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Table of Contents
CASE REPORT
Year : 2021  |  Volume : 3  |  Issue : 1  |  Page : 36

Acute nutritional optic neuropathy following bariatric surgery


Department of Ophthalmology, Centro Hospitalar Entre o Douro e Vouga, Santa Maria da Feira, Portugal

Date of Submission11-Sep-2021
Date of Acceptance21-Sep-2021
Date of Web Publication17-Nov-2021

Correspondence Address:
Dr. Jeniffer Jesus
Praceta Metalomecânica no 10, RC direito Fração J, 3800-235, Aveiro
Portugal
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Source of Support: None, Conflict of Interest: None


DOI: 10.4103/pajo.pajo_111_21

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  Abstract 


Given the increasing incidence of obesity, bariatric procedures are gaining attention during the past decades, being one of the most effective methods of long-term weight loss. Nutritional optic neuropathy (NON) following bariatric surgeries is a rare but devastating complication caused by a complete lack or inadequate supply of nutrients for the normal function of nerve fibers. We report a case of bilateral anterior NON after a Single Anastomosis Duodenoileal Bypass with Sleeve Gastrectomy, and present a review of the literature about neuro-ophthalmic complications associated with these procedures. Bariatric surgery may constitute an established risk factor for NON and both patient and physician have to be aware of the importance of closely monitoring vitamin depletions and neurologic and visual symptoms.

Keywords: Bariatric surgery, nutritional optic neuropathy, obesity, vitamin deficiencies


How to cite this article:
Jesus J, Soares R, Matias MJ, Miranda V, Aguiar C, Chibante-Pedro J. Acute nutritional optic neuropathy following bariatric surgery. Pan Am J Ophthalmol 2021;3:36

How to cite this URL:
Jesus J, Soares R, Matias MJ, Miranda V, Aguiar C, Chibante-Pedro J. Acute nutritional optic neuropathy following bariatric surgery. Pan Am J Ophthalmol [serial online] 2021 [cited 2021 Dec 7];3:36. Available from: https://www.thepajo.org/text.asp?2021/3/1/36/330602




  Introduction Top


At present, bariatric surgery has become one of the most effective treatment options for obesity, which is a major global public health problem.[1] Bariatric procedures can be divided into restrictive, malabsorptive, and mixed procedures.[2] Restrictive procedures, such as sleeve gastrectomy (SG) or adjustable gastric banding, reduce oral intake by decreasing gastric volume, causing early satiety. On the other hand, malabsorptive procedures, such as biliopancreatic diversion, involve the creation of a tubular stomach similar to SG but divide the gastrointestinal (GI) tract at two points, which can predispose more to malabsorption states. Mixed procedures, such as gastric bypass or SG with duodenal switch, include both techniques at the same time. Despite the positive effects associated with weight loss, namely the reduction of obesity-associated comorbidities and mortality; bariatric procedures are associated with significant risks given the possibility of early and late complications, requiring careful multidisciplinary management.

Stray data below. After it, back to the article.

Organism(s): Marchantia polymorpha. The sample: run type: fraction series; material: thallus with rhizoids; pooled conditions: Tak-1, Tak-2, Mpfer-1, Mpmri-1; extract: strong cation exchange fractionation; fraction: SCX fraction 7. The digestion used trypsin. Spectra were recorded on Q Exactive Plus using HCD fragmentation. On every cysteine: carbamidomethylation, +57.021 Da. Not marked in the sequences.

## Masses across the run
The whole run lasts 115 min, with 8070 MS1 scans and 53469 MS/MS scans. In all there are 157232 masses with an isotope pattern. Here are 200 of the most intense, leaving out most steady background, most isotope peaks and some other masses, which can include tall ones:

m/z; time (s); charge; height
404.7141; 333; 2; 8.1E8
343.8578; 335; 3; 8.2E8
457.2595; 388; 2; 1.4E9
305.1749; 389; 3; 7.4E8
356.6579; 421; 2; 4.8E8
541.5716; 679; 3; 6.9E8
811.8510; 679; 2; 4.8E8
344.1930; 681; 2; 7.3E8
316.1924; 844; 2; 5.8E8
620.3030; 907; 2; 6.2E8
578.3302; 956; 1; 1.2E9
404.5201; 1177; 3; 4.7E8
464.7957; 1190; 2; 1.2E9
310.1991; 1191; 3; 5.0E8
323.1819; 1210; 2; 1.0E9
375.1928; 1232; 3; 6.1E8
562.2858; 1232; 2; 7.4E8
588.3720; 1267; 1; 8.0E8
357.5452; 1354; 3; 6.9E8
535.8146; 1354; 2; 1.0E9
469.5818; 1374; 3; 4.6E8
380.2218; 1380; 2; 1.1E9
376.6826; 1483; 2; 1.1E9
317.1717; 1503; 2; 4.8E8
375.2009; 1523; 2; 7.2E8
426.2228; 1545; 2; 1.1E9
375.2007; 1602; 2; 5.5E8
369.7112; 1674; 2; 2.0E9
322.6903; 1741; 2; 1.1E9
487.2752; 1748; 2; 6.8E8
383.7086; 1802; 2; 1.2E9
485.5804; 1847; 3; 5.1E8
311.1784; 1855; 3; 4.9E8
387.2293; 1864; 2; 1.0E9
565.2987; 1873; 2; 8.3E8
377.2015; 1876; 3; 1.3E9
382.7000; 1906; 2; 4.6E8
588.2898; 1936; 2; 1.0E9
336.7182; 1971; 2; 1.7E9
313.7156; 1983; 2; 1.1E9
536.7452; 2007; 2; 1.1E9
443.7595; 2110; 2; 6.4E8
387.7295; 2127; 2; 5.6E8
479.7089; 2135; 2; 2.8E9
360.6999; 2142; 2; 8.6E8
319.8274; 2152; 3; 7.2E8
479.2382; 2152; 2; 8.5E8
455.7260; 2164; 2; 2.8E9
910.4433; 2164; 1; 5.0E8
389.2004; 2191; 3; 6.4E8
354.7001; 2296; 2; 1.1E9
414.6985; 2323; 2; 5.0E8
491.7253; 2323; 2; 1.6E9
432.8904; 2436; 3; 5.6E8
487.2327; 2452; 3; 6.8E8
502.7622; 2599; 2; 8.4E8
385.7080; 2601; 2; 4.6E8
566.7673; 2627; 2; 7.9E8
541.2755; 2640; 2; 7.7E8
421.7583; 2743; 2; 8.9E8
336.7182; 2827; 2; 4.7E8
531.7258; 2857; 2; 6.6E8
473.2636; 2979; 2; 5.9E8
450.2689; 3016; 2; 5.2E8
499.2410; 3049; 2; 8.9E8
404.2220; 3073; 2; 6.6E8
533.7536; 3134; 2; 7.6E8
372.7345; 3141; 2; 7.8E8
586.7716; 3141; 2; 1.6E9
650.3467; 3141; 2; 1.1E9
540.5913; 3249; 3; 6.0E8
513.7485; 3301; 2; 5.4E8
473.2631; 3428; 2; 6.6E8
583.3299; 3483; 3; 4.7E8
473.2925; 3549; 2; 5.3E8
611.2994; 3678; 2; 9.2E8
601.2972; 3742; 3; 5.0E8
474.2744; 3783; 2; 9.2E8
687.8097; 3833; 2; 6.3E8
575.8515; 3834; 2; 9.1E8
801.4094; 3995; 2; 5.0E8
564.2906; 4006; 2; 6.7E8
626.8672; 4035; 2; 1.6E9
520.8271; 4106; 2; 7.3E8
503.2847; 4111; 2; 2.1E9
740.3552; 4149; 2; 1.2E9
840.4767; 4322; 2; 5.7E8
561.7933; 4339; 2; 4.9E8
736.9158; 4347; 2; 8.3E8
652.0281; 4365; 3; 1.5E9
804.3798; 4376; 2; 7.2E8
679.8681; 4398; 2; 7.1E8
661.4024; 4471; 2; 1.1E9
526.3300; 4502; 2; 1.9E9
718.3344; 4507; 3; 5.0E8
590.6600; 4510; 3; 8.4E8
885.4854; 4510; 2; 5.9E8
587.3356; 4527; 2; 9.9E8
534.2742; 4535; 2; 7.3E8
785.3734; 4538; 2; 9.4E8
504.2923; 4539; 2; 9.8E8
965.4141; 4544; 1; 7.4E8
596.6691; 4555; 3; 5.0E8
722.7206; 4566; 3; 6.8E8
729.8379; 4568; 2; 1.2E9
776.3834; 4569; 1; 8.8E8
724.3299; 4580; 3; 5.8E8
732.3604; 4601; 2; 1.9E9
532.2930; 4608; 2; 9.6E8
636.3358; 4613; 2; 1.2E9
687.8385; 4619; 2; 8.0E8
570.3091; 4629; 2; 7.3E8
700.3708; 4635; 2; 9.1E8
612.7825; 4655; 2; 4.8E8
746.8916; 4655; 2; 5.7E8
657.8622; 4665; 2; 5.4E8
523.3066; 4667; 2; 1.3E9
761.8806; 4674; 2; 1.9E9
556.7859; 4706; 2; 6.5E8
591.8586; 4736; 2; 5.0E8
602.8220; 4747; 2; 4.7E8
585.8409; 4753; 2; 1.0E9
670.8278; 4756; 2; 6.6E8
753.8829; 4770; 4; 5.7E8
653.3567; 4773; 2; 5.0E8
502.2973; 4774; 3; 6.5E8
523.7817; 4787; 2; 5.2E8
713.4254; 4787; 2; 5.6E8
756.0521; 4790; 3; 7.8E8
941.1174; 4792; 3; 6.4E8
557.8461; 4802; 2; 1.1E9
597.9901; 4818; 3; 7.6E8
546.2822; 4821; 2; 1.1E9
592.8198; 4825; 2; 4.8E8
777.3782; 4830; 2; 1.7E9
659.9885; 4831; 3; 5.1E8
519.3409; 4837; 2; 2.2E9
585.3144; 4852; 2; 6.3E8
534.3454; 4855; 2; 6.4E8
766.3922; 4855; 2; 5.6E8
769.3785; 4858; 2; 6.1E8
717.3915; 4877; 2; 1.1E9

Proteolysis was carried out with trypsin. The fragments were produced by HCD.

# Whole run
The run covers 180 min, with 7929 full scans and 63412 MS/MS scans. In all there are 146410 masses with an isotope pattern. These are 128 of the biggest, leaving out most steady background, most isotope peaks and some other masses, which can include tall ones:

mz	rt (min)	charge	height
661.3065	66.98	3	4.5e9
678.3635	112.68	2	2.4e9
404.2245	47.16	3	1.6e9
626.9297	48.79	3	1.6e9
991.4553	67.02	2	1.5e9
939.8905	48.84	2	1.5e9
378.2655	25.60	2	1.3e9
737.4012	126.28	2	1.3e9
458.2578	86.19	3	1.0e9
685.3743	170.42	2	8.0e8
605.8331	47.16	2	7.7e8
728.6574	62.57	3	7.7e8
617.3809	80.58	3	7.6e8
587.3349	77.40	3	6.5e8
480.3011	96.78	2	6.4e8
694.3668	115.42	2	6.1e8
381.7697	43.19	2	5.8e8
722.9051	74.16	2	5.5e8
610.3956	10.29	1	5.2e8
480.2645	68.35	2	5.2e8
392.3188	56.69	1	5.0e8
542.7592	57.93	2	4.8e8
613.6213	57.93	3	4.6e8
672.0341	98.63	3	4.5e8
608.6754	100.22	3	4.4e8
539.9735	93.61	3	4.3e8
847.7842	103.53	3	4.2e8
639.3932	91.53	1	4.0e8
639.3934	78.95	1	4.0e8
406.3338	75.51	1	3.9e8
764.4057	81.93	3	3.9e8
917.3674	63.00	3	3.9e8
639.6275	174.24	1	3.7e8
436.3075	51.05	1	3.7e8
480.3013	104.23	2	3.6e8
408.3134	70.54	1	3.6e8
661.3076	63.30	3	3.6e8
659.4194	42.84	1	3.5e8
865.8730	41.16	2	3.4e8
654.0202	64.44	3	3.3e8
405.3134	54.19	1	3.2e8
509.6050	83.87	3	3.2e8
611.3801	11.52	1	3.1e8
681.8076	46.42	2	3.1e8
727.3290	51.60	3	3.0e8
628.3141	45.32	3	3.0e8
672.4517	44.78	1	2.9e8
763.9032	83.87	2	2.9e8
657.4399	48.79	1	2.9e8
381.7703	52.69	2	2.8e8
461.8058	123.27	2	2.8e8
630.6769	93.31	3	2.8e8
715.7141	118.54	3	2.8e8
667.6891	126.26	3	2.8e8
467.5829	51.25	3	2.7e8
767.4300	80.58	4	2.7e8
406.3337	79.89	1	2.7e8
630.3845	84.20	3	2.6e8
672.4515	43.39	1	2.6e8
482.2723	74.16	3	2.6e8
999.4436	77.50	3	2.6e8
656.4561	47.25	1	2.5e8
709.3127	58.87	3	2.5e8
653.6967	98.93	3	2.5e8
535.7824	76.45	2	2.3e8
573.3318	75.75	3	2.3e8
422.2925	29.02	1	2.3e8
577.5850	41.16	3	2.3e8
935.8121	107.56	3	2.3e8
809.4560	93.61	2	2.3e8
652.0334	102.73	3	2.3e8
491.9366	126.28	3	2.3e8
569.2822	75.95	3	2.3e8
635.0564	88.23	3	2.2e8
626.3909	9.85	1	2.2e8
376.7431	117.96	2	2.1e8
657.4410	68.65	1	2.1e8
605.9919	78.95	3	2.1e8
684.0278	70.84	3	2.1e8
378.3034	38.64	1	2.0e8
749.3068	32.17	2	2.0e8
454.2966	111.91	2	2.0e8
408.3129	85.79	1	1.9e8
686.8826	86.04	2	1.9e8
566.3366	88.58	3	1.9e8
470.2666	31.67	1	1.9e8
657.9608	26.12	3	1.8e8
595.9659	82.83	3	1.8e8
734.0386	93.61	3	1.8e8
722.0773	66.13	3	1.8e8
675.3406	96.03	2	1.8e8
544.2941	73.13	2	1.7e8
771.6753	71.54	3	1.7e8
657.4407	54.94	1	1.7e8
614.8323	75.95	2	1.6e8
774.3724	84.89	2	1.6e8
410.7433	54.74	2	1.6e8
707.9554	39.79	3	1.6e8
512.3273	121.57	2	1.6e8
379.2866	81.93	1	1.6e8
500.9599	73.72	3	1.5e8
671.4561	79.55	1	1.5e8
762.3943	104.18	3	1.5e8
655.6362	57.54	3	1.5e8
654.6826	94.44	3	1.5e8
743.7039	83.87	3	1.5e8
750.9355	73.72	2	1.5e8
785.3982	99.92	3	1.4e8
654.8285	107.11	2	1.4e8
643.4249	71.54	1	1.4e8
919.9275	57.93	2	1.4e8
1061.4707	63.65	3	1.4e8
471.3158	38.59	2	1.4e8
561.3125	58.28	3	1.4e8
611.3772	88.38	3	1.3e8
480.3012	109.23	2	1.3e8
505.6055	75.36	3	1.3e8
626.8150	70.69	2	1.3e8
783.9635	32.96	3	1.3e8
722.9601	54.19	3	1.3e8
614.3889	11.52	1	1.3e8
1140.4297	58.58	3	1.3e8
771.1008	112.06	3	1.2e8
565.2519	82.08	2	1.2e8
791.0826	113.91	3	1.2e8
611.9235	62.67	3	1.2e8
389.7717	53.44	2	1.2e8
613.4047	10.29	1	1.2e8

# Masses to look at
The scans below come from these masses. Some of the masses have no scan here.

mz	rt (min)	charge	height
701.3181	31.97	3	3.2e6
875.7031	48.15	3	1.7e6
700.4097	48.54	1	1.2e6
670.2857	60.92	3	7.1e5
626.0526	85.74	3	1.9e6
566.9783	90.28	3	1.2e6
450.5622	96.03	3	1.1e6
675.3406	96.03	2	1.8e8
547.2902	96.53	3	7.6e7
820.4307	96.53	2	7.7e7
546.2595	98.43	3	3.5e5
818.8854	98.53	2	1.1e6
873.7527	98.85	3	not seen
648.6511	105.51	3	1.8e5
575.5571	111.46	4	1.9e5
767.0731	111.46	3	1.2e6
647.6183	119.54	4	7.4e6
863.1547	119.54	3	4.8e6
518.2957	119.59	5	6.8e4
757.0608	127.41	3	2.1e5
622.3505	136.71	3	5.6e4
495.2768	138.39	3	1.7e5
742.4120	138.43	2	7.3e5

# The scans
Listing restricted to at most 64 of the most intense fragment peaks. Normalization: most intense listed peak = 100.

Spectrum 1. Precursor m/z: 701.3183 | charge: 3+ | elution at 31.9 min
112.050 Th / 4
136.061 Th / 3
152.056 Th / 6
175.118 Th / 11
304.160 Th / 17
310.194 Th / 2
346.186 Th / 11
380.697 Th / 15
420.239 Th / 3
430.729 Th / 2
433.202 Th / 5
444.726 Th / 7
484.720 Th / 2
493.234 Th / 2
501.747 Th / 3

Due to the anatomic alterations, guidelines to evaluate patients in the pre- and postoperatory period were developed. In the postoperatory period, adequate vitamin supplementation and a regular follow-up with vitamin levels screening are real concerns to prevent nutritional deficiencies and reduce significant risks resulting from malabsorption.

According to the literature, up to 16% of patients after various types of bariatric procedures suffer from neurological complications.[3] The most common nutritional deficiency is hypovitaminosis A. Other nutrient deficiencies include Vitamins B12, B1, C, D, E, and K, folate, iron, selenium, zinc, and copper. From these, nutritional optic neuropathy (NON) after bariatric surgery is often associated with copper or B12 deficiencies, and usually develops 1.5–3 years after surgery.[4],[5]